Telediction: I won’t die for this S***t

Who’s ready for a trial by combat? I’d like to think that if I were in King’s Landing during this time I’d be this lady:

Citizen journalism at its best.

“The Laws of Gods and Men” was one of those jaw-dropping episodes thanks to the ending scene during Tyrion’s trial. The rest of the episode was overhyped and if it weren’t for Tyrion’s episode-ending speech at the end of the hour, I would have given the episode a weak review.

Take for example that heroic Ironborn boat ride to save Theon Greyjoy from Ramsey Snow. The musical score was perfectly ironic. It built up so much anticipation with the sense of power, duty and honor these shows live for only to end with Theon’s sister and her whole Ironborn army running back to their boats once Ramsey released the hounds. But Asha what about your brother, Theon?

“My brother is dead,” she says.

And in a way he is. Lets forget how unheroic that scene turned out to be and consider the underlying message of Asha’s statement. Theon has been psychologically manipulated to believe he is Reek, a helpless, tortured animal. Ramsay tortured him to the point that he’s not even human anymore (neither Ramsay nor Theon, I guess), but every good torturer knows the power of a little positive reinforcement every now and then. Theon’s got a case of Stockholm syndrome. Ramsey’s got him so good, Theon/Reek is even starting to empathize with him, but Ramsey uses a bit of sympathy in return to hone him in even closer praising his pet for his loyalty and even bathing him.

Then there’s the Stannis plot. The rightful king of the seven kingdoms lord of light whatever king needs some cash to fund his quest to be seated on the Iron Throne, so he goes to the Iron Bank. The anti-lords at the Iron Bank are in some sort of pseudo alliance with the Lannisters, but as it turns out all that Lannister money is borrowed and they’re heavily in debt. Ser Davos speaks for Stannis and tells the anti-lords that Stannis always delivers, just look at his mutilated hand. Stannis. Always. Delivers. They get the money and sail off toward plot progression.

In the opposite of plot progression, Dany is still on that “it’s tough being Queen” tip. It turns out that her “I’ll serve injustice with justice” mantra might not be all that just. Her dragons are costing people money and ruining their businesses, and out of the 200 people waiting with complaints, she finds that her ruling has actually harmed the people she’s trying to win over. One man comes to see her to request that she let his father be removed from his crucifix and receive a proper burial. Apparently not everyone was behind the killing and posting of the slave girls, including this man’s father. Dany can do nothing else but grant him that right if she’s playing up the merciful leader, but if she wants to keep up the ruthless leader stance she’ll do it with a big harrumph.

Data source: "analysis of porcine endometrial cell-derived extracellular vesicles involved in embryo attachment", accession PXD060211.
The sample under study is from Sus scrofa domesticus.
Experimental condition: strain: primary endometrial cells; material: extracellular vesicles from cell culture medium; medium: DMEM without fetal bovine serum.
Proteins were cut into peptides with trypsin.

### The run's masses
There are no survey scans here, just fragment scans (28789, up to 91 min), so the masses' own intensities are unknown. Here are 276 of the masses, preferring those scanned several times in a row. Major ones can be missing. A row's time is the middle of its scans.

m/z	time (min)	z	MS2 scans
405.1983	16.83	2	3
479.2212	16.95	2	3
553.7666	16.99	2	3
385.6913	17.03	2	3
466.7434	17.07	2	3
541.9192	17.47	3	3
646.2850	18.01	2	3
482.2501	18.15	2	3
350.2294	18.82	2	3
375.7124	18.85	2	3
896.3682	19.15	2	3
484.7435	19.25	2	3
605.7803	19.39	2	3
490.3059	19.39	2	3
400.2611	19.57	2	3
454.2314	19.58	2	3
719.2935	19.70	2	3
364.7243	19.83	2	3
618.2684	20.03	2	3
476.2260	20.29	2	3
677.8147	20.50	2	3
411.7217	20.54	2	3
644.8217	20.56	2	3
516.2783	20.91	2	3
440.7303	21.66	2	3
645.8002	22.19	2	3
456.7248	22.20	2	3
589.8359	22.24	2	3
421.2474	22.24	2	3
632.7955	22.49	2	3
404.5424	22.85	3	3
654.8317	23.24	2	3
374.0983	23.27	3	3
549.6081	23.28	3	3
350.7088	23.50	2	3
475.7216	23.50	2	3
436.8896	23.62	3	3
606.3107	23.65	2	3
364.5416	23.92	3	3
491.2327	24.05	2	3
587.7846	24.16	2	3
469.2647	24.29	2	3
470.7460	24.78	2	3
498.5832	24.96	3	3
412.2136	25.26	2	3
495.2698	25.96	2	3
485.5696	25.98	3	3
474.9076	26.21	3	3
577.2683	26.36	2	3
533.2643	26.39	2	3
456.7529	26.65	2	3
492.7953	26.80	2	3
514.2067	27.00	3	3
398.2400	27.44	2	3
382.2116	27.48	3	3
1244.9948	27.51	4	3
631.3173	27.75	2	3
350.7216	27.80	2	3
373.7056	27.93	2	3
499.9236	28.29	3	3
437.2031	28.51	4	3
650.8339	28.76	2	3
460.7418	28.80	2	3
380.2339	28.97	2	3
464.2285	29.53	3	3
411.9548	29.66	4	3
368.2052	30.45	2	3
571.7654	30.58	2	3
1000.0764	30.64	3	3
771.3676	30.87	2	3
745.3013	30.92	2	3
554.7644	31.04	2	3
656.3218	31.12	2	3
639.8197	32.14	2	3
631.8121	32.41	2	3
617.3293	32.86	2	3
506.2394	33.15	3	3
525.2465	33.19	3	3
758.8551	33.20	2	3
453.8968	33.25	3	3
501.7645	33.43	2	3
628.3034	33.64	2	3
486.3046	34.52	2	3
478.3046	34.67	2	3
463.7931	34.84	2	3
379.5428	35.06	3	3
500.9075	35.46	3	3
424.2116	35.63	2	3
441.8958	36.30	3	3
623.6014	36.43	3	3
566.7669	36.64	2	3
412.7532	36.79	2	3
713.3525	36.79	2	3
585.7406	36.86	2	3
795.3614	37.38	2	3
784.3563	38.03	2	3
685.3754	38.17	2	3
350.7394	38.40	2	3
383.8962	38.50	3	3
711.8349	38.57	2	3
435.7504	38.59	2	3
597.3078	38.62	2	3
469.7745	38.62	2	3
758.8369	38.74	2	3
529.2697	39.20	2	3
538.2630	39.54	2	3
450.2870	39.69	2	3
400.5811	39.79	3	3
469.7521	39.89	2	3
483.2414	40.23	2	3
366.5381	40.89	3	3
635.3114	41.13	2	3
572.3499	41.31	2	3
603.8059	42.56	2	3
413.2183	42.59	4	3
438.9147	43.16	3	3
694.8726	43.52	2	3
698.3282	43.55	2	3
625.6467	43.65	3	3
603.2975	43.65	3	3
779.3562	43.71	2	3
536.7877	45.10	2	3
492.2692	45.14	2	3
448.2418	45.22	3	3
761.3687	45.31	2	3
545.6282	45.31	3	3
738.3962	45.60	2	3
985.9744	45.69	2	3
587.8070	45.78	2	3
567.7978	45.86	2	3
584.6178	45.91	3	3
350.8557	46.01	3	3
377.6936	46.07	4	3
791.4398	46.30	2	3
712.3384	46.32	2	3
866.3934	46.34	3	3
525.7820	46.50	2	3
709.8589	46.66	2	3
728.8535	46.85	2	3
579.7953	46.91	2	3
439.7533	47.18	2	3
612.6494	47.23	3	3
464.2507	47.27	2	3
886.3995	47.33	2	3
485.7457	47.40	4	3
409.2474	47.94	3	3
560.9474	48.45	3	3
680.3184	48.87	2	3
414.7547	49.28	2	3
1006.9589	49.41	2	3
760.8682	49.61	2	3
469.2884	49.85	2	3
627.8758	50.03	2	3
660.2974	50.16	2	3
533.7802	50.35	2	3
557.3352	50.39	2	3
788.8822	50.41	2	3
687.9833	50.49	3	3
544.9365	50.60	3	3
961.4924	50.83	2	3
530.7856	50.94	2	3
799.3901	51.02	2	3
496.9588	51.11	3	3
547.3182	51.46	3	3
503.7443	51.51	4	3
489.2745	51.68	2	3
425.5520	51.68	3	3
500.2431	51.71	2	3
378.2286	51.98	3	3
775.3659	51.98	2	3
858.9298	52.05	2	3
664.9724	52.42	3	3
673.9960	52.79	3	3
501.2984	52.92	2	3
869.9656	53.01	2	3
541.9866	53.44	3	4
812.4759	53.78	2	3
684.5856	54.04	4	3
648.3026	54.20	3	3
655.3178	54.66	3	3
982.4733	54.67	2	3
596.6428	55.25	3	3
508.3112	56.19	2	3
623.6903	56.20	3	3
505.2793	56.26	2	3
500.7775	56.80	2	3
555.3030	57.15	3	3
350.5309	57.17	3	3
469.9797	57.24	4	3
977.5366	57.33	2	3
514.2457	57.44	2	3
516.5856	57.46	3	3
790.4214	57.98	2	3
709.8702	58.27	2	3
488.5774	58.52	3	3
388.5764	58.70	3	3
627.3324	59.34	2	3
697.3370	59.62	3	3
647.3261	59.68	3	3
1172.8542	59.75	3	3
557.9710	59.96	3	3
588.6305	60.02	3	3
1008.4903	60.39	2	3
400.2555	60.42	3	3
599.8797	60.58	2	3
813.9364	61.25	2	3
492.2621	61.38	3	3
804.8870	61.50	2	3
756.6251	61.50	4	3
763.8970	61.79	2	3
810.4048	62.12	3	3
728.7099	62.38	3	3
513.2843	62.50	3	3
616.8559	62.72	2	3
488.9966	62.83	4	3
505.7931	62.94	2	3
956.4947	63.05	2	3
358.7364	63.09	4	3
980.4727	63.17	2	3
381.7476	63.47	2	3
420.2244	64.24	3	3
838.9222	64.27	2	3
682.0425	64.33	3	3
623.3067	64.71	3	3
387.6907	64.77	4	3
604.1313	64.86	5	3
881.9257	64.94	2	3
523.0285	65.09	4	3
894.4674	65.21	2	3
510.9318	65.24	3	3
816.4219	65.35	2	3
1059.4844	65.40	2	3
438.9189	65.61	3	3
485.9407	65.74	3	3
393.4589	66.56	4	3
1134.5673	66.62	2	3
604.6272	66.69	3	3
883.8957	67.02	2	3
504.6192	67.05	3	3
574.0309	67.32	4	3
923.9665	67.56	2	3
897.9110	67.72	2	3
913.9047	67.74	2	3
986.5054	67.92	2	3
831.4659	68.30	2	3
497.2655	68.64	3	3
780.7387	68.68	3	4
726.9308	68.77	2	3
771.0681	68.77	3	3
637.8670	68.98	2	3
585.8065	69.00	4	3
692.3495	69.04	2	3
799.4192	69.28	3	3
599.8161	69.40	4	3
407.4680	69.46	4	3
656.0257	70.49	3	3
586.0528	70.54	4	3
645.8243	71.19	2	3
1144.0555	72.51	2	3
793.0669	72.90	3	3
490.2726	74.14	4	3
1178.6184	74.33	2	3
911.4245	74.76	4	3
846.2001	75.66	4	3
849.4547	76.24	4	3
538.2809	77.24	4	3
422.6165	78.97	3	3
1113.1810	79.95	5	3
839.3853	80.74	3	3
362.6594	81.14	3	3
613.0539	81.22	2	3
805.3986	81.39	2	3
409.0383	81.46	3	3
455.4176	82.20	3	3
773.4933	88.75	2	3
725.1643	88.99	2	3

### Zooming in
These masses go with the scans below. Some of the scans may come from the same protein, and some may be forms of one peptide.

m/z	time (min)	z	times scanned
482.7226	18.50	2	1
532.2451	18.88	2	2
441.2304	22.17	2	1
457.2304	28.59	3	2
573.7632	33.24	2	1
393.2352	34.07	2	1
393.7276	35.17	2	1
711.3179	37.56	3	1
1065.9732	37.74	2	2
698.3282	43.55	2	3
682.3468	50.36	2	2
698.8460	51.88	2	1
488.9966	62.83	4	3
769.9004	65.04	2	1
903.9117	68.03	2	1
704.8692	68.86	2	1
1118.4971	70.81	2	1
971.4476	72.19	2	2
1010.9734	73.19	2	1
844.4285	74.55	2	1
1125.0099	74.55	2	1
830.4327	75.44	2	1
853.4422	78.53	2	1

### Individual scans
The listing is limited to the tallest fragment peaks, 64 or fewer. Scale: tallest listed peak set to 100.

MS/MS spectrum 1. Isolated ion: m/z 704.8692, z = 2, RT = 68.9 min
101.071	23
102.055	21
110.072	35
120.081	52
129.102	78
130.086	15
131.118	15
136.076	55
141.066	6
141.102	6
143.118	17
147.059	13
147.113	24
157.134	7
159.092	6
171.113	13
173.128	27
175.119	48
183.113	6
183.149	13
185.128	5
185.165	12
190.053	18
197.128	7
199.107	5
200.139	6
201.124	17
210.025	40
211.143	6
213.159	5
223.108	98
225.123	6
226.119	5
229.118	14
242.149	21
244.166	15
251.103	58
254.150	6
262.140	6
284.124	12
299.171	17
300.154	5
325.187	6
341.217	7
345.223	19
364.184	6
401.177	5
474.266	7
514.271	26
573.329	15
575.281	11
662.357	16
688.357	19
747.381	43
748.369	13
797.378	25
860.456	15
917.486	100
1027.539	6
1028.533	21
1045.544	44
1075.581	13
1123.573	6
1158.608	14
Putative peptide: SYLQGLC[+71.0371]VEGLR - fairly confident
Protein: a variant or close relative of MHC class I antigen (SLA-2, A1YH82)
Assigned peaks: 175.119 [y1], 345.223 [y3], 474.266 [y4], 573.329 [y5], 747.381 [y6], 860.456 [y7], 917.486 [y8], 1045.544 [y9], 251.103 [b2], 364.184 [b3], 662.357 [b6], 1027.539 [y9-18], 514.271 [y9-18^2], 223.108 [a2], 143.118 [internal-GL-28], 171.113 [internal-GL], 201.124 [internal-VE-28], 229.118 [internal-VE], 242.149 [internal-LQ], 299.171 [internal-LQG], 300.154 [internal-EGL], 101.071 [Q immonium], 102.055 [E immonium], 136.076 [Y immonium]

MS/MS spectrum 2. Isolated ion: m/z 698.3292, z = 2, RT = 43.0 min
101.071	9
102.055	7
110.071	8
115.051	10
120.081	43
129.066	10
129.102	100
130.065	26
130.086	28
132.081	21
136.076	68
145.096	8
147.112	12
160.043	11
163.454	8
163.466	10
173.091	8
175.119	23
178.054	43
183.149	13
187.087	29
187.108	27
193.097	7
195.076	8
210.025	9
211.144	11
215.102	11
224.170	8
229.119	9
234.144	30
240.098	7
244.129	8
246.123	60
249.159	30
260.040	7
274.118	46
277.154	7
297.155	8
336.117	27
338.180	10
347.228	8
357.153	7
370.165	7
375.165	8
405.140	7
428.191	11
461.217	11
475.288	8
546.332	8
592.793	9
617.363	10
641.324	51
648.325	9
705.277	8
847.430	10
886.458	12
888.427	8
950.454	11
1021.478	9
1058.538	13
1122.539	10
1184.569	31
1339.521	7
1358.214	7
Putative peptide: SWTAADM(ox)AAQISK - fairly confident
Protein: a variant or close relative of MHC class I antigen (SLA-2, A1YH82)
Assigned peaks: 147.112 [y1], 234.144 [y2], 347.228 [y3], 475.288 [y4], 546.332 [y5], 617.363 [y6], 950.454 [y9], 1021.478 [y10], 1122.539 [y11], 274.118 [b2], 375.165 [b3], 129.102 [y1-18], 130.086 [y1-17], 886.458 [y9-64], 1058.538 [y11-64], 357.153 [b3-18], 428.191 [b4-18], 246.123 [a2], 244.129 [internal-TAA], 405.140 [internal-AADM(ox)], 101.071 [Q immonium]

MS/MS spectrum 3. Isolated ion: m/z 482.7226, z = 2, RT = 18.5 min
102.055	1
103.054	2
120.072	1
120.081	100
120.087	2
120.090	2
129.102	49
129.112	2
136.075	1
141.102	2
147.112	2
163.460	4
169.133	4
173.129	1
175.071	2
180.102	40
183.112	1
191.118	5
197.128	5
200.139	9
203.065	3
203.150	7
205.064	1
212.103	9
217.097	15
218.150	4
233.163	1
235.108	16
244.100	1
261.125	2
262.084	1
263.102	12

Tywin Lannister says they have to do something about Dany, after years of saying that. We’ll see what happens I guess, I’m not on my toes just yet.

But what I really want to talk about is that trial.

Everyone knows the entire thing was rigged. I’m still under the suspicion that Tywin Lannister was behind this whole thing with Meargery Tyrell’s grandma and Littlefinger. Everyone called as a witness speaks against Tyrion, which is frankly expected. Besides Cercei’s background manipulation, everyone generally doesn’t like or care for Tyrion, which makes Tyrion’s statement that he’s been on trial for being a dwarf his whole life true. Even Shae turns against him with a surprisingly believable story about how he promised to kill Joffrey for Sansa so that they could finally consummate their marriage.

Jaime is the only person who’s really fighting for Tyrion, but he can only do so much, which means in secrecy. He pleads to his father and asks him to spare Tyrion’s life. Without a question Tywin will do it if and only if Jaime leaves King’s Landing and returns to Casterly Rock where he belongs. Jaime agrees, but unfortunately doesn’t get the chance to live out his lonely demise because after Shae’s “testimonial,” Tyrion agrees to plead guilty to being a dwarf.

“I did not do it. I did not kill Joffrey but I wish that I had. Watching your vicious bastard die gave me more relief than a thousand lying whores. I wish I was the monster you think I am. I wish I had enough poison for the whole pack of you. I would gladly give my life to watch you all swallow it,” he tells the people of King’s Landing.

And right when we think that’s the end of Tyrion Lannister, a glimmer of hope appears from the past. Tyrion’s no stranger to a trial-by-combat and thus requests one, and lawfully Tywin has to oblige. The only thing in question now is who will he fight and will anyone fight in his place?

This one goes out to Tyrion Lannister:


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Author: Claudia Marina View all posts by
Journalism student at the University of Florida. Sally Draper is my spirit animal. I love writing about TV and how it affects culture. Occasionally I watch bad TV, but reviews make it better.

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